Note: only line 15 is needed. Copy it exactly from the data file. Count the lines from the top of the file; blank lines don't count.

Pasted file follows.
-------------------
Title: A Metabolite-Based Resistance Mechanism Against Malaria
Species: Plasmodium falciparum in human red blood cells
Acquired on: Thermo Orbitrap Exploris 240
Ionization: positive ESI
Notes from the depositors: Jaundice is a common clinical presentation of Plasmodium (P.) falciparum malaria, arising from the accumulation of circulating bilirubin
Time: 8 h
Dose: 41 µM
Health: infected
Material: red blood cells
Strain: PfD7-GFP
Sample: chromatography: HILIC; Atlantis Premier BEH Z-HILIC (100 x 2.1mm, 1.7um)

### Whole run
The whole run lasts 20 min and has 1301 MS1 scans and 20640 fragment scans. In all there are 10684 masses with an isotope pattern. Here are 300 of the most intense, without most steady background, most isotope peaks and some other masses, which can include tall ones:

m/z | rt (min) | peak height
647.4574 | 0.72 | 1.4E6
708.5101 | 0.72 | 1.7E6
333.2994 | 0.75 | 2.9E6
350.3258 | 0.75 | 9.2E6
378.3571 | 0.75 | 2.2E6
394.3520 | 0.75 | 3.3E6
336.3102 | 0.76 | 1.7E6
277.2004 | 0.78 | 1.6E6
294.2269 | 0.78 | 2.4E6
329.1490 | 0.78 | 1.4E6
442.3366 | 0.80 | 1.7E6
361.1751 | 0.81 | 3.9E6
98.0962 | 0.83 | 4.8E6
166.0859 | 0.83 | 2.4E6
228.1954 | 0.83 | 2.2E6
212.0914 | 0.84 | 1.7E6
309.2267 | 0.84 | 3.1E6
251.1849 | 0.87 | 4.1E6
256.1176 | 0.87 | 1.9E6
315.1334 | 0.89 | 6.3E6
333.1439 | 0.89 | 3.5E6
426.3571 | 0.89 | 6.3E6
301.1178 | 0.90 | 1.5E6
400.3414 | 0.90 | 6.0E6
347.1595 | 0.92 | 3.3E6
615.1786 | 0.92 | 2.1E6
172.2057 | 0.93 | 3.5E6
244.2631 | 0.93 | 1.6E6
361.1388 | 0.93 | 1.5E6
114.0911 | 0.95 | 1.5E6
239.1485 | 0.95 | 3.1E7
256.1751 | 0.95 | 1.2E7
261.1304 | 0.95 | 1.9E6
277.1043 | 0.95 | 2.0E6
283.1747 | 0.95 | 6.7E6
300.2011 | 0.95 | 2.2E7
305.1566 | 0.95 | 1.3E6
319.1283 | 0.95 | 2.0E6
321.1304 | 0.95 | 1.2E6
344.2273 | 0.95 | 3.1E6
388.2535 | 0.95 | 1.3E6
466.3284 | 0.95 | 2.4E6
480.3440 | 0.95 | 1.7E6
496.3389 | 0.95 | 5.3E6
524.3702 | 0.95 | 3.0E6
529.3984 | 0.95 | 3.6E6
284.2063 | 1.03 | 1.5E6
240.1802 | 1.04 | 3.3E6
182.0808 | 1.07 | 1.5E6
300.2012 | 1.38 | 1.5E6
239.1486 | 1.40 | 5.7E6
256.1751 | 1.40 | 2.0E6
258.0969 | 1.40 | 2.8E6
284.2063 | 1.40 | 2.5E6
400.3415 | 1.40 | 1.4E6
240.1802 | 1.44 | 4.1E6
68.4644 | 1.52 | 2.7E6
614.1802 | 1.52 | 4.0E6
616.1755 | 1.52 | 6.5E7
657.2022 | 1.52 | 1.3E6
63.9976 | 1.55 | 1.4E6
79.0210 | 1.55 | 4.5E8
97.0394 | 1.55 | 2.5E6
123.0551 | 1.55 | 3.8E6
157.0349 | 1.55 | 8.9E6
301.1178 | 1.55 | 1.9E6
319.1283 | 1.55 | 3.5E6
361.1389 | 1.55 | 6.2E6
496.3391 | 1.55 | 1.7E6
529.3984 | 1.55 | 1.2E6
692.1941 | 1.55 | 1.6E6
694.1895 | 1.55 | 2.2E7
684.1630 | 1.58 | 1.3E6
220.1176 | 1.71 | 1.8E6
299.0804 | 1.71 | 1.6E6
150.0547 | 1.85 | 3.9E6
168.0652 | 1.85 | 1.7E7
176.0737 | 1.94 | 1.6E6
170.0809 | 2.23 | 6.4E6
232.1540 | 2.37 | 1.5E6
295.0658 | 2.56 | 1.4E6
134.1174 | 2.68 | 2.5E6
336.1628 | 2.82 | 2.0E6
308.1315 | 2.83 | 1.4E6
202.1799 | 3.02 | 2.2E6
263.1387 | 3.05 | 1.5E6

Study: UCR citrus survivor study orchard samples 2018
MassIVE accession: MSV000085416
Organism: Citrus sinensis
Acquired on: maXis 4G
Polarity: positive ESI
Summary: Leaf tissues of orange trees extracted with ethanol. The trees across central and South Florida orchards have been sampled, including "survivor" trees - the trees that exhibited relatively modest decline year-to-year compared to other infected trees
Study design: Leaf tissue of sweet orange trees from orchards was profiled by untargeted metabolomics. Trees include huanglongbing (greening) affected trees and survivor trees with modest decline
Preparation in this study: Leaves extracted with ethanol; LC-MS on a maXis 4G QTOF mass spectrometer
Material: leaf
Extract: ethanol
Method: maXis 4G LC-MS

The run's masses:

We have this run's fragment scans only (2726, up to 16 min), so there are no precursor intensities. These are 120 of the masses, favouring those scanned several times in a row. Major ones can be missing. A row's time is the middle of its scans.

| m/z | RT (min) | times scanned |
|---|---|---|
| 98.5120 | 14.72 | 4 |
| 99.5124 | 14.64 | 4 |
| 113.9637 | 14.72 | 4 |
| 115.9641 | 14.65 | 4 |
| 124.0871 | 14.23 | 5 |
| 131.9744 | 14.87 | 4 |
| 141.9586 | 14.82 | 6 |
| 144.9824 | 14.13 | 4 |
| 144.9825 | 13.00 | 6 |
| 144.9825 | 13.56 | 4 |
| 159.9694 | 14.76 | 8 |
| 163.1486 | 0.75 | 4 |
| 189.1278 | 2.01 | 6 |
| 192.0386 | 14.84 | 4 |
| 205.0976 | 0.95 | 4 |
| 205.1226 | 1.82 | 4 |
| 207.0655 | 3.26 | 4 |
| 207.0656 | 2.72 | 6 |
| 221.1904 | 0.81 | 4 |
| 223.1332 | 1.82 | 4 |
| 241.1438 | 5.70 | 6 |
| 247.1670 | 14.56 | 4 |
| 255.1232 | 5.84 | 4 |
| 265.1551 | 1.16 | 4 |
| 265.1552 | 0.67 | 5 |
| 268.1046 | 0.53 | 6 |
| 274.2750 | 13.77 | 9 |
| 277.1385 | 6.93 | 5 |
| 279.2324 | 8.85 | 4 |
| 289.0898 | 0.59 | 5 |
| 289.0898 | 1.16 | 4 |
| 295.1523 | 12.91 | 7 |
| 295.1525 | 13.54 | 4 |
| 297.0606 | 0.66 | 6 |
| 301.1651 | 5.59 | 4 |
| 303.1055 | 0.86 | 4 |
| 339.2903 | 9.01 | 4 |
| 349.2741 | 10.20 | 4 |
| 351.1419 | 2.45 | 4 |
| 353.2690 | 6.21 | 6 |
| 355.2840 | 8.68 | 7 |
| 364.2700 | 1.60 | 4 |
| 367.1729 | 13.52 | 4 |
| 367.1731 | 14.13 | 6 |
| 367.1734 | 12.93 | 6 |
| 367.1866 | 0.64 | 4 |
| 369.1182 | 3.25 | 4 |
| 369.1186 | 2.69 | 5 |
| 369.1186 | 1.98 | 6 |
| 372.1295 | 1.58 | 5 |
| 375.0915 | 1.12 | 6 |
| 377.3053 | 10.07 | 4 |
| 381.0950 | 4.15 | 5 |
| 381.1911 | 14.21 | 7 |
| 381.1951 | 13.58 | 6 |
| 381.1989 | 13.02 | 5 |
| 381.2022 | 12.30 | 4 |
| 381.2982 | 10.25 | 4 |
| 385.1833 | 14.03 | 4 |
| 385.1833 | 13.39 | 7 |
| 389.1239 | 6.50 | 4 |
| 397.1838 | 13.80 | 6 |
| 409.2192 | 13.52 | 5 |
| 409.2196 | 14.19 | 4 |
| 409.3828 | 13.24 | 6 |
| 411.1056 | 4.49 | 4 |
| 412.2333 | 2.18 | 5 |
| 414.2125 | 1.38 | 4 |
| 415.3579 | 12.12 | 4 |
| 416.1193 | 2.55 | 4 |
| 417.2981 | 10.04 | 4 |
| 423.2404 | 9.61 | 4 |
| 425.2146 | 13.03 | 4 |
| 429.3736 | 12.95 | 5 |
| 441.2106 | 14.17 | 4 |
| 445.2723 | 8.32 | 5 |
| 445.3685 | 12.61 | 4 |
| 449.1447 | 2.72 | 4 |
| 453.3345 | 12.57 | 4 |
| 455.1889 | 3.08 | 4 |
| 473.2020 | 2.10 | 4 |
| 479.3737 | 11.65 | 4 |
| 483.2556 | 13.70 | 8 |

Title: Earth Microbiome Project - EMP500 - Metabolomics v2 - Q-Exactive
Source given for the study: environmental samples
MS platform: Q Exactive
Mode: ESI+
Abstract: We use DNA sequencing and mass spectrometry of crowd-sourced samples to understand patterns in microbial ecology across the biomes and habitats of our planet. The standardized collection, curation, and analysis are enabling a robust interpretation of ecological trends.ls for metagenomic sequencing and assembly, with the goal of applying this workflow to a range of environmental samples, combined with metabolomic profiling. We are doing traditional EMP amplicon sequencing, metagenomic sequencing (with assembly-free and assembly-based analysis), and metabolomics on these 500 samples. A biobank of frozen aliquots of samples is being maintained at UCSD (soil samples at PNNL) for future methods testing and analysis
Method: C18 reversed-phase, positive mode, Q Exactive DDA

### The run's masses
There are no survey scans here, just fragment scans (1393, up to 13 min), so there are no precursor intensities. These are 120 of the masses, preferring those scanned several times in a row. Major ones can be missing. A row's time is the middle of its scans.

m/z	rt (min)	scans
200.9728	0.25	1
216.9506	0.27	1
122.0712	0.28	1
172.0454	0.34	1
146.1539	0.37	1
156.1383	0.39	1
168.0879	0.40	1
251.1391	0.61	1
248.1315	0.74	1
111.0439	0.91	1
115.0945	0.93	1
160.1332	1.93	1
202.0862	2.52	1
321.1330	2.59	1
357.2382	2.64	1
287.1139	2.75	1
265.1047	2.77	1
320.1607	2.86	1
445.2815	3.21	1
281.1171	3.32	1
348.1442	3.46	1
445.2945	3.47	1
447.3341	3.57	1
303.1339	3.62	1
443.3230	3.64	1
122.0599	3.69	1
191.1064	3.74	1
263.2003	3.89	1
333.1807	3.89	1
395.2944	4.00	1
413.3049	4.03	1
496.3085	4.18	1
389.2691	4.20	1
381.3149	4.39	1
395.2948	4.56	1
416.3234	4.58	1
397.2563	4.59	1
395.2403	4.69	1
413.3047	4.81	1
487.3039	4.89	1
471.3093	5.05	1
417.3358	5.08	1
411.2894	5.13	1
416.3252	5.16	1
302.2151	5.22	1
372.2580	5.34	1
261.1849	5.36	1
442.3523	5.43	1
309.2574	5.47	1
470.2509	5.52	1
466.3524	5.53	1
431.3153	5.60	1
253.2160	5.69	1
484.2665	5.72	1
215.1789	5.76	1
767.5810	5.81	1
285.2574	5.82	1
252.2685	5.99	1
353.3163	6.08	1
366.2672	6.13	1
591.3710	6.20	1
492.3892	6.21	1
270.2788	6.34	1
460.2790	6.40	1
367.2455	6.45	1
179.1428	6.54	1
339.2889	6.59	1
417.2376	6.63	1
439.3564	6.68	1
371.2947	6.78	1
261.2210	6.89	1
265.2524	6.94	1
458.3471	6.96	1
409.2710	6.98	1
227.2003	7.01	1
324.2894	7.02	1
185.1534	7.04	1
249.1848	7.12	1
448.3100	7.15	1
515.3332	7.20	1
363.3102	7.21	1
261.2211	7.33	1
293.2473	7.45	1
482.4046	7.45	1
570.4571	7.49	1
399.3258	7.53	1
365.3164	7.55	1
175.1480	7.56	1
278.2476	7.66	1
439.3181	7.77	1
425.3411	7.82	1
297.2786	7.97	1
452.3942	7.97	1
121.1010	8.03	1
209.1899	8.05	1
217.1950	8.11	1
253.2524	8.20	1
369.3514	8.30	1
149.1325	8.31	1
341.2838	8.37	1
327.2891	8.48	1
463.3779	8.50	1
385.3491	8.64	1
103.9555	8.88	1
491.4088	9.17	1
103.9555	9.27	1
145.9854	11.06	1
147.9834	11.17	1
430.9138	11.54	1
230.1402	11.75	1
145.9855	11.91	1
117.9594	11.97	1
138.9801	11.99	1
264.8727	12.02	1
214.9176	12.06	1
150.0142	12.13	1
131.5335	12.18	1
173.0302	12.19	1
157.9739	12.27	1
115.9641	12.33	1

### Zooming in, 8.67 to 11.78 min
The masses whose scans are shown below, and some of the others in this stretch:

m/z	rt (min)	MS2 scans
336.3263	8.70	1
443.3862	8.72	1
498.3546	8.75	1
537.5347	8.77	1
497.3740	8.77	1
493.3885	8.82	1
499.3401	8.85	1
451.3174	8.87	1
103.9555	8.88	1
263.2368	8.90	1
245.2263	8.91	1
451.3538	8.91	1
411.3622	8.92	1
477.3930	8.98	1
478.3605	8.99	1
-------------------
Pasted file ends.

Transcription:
647.4574 | 0.72 | 1.4E6